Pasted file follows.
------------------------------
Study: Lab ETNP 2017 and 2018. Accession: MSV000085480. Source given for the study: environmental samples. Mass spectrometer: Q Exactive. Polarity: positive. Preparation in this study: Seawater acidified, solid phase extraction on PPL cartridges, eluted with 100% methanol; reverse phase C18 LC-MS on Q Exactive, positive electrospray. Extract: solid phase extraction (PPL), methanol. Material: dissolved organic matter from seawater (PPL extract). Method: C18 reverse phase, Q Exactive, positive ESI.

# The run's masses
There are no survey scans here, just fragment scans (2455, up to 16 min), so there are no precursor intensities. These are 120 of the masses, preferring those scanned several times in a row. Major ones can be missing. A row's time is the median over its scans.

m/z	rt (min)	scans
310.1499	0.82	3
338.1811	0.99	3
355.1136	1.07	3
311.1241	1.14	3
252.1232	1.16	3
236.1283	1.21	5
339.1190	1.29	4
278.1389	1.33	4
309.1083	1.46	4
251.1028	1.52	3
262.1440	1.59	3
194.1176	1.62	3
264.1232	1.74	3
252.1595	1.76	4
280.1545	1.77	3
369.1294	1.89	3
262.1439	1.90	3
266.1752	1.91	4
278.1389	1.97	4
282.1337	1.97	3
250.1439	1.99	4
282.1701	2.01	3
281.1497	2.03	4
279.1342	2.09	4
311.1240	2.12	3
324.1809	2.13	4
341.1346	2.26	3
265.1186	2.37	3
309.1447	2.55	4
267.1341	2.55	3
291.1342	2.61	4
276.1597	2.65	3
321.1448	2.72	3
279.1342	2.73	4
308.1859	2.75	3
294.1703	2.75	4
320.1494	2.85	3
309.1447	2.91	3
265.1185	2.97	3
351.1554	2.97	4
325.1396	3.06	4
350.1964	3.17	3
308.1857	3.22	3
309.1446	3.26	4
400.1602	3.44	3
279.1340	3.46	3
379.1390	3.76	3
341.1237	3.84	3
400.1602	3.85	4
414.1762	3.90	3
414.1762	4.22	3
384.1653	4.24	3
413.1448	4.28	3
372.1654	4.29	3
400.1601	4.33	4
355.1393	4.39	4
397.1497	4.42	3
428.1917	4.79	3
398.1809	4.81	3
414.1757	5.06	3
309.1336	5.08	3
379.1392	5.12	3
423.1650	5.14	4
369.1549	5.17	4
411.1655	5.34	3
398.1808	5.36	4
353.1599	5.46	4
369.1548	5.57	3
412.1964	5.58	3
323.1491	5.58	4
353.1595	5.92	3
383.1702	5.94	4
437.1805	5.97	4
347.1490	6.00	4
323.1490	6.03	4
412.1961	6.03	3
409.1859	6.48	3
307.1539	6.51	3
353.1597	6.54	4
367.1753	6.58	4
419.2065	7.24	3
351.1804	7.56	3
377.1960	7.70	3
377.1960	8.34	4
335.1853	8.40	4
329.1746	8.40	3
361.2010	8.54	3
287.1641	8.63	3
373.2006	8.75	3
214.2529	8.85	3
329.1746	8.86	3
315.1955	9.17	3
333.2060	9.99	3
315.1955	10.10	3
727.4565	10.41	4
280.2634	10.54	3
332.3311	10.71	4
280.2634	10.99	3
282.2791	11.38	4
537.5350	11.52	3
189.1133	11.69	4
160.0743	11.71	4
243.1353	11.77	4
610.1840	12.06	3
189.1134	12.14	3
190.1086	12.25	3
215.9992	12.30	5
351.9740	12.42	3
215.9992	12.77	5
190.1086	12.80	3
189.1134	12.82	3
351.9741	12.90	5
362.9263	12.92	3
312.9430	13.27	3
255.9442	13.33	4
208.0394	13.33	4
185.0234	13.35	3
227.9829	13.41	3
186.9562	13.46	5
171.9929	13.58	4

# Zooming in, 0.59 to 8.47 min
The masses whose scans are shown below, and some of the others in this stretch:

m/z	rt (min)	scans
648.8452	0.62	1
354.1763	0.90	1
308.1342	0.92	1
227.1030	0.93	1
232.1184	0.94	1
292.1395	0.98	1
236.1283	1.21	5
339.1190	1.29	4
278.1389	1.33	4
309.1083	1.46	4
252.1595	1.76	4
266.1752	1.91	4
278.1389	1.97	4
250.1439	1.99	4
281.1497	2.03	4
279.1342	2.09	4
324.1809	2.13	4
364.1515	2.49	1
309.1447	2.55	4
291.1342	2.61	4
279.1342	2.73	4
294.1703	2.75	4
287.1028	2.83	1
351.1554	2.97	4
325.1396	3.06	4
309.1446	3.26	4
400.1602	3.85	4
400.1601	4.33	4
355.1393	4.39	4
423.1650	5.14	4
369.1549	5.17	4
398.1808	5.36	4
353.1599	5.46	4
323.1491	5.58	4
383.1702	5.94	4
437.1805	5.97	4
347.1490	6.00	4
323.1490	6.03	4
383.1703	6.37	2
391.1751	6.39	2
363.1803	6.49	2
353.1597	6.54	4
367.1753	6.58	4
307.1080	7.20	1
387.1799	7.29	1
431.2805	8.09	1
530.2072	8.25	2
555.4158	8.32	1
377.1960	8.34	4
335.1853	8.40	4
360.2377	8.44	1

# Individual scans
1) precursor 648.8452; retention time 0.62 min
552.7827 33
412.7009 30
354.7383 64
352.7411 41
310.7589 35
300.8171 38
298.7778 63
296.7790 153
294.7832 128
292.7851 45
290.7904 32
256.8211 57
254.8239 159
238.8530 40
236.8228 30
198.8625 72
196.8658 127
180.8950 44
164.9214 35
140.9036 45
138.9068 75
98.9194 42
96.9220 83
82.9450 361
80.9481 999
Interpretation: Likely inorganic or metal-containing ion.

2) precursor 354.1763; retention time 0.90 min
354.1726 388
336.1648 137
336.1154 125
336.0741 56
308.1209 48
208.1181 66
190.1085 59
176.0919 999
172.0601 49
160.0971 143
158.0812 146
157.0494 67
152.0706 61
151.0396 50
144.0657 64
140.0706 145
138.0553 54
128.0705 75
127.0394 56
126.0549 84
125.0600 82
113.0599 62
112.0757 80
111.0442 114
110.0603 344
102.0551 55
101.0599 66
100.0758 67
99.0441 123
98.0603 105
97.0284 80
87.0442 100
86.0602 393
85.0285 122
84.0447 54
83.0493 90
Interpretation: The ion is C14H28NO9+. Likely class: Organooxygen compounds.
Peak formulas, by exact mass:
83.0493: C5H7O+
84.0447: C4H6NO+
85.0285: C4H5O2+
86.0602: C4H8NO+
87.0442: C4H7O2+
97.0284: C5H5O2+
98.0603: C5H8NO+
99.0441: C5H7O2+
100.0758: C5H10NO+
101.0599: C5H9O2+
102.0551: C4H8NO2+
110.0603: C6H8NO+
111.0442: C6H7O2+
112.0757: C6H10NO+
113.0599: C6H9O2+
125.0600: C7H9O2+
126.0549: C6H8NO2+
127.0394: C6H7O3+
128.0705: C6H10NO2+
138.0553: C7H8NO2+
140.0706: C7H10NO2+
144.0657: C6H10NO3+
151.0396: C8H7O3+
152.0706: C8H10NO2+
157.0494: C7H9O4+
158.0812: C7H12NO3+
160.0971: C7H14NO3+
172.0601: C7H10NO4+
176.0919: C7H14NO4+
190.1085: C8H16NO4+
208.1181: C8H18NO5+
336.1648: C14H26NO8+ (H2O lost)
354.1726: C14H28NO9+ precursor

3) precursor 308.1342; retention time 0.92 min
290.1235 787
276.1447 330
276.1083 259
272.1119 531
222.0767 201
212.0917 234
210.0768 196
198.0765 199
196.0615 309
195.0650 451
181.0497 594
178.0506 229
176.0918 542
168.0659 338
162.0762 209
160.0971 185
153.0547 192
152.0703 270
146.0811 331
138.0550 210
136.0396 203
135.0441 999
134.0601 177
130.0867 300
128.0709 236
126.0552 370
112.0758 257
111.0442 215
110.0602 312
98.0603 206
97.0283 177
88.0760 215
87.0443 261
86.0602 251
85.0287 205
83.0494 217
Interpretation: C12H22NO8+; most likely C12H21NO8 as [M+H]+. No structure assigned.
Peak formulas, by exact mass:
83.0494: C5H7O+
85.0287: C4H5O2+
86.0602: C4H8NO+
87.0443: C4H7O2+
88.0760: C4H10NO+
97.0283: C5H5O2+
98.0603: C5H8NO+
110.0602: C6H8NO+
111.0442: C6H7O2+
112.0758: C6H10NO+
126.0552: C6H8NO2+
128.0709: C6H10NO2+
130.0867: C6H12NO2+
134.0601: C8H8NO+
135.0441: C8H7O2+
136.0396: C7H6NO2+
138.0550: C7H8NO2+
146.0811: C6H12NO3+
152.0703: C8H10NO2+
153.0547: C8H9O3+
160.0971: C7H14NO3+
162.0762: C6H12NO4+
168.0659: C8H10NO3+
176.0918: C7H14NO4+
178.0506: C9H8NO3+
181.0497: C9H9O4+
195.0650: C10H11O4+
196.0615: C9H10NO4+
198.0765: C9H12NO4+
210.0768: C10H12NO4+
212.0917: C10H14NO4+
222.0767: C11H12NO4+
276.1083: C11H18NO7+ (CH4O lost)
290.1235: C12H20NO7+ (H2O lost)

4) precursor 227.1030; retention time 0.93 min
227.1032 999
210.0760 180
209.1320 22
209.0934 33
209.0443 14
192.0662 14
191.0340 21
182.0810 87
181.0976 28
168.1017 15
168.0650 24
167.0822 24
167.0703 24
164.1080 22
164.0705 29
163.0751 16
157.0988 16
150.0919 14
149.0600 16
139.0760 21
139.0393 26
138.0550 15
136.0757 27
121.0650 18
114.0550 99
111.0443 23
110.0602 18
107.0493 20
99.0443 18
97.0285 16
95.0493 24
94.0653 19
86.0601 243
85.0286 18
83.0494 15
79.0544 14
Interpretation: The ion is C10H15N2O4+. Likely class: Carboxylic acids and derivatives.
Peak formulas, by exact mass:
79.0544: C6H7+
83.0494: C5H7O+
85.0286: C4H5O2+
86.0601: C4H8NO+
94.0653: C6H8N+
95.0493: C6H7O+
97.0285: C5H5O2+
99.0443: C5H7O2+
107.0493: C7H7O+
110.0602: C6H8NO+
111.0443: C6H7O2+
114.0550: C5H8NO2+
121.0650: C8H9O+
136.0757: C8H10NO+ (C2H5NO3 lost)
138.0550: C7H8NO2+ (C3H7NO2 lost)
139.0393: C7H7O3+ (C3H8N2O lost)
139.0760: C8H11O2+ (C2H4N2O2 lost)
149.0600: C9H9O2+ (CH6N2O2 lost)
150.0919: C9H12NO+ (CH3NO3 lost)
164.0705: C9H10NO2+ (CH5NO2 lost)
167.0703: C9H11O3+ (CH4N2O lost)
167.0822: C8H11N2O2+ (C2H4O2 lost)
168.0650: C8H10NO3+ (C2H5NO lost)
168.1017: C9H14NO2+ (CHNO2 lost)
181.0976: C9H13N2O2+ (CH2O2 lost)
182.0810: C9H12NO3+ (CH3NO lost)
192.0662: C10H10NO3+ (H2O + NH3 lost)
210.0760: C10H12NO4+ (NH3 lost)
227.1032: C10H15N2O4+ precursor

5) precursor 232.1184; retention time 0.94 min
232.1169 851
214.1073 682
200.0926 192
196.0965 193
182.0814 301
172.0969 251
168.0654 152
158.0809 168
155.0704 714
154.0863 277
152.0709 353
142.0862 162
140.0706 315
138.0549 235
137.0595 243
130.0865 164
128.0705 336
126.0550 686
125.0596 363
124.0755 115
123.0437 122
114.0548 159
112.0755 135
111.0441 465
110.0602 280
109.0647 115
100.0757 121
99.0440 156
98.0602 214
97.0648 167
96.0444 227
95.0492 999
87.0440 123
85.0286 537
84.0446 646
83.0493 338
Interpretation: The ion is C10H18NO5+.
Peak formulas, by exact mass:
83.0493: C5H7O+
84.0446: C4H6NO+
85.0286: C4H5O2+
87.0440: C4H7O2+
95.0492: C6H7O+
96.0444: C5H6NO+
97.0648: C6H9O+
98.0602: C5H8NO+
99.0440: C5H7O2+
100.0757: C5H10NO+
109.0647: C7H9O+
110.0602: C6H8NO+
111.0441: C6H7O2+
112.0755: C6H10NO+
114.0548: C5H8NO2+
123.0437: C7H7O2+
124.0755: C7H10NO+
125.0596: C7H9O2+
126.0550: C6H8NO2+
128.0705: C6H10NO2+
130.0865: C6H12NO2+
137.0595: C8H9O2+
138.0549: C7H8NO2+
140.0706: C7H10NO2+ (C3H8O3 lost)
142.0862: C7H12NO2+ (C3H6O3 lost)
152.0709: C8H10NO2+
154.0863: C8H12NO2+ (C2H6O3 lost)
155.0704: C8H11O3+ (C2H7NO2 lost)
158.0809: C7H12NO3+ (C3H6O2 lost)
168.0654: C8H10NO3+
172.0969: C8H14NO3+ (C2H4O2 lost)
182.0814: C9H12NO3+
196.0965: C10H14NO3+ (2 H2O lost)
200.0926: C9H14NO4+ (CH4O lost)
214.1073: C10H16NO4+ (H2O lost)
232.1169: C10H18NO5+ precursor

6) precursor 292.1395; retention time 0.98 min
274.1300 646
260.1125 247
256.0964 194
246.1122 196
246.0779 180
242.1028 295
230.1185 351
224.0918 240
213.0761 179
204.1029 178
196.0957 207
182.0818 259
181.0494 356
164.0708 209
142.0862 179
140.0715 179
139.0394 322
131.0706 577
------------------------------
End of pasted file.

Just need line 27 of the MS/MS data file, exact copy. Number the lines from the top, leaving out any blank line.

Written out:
281.1497	2.03	4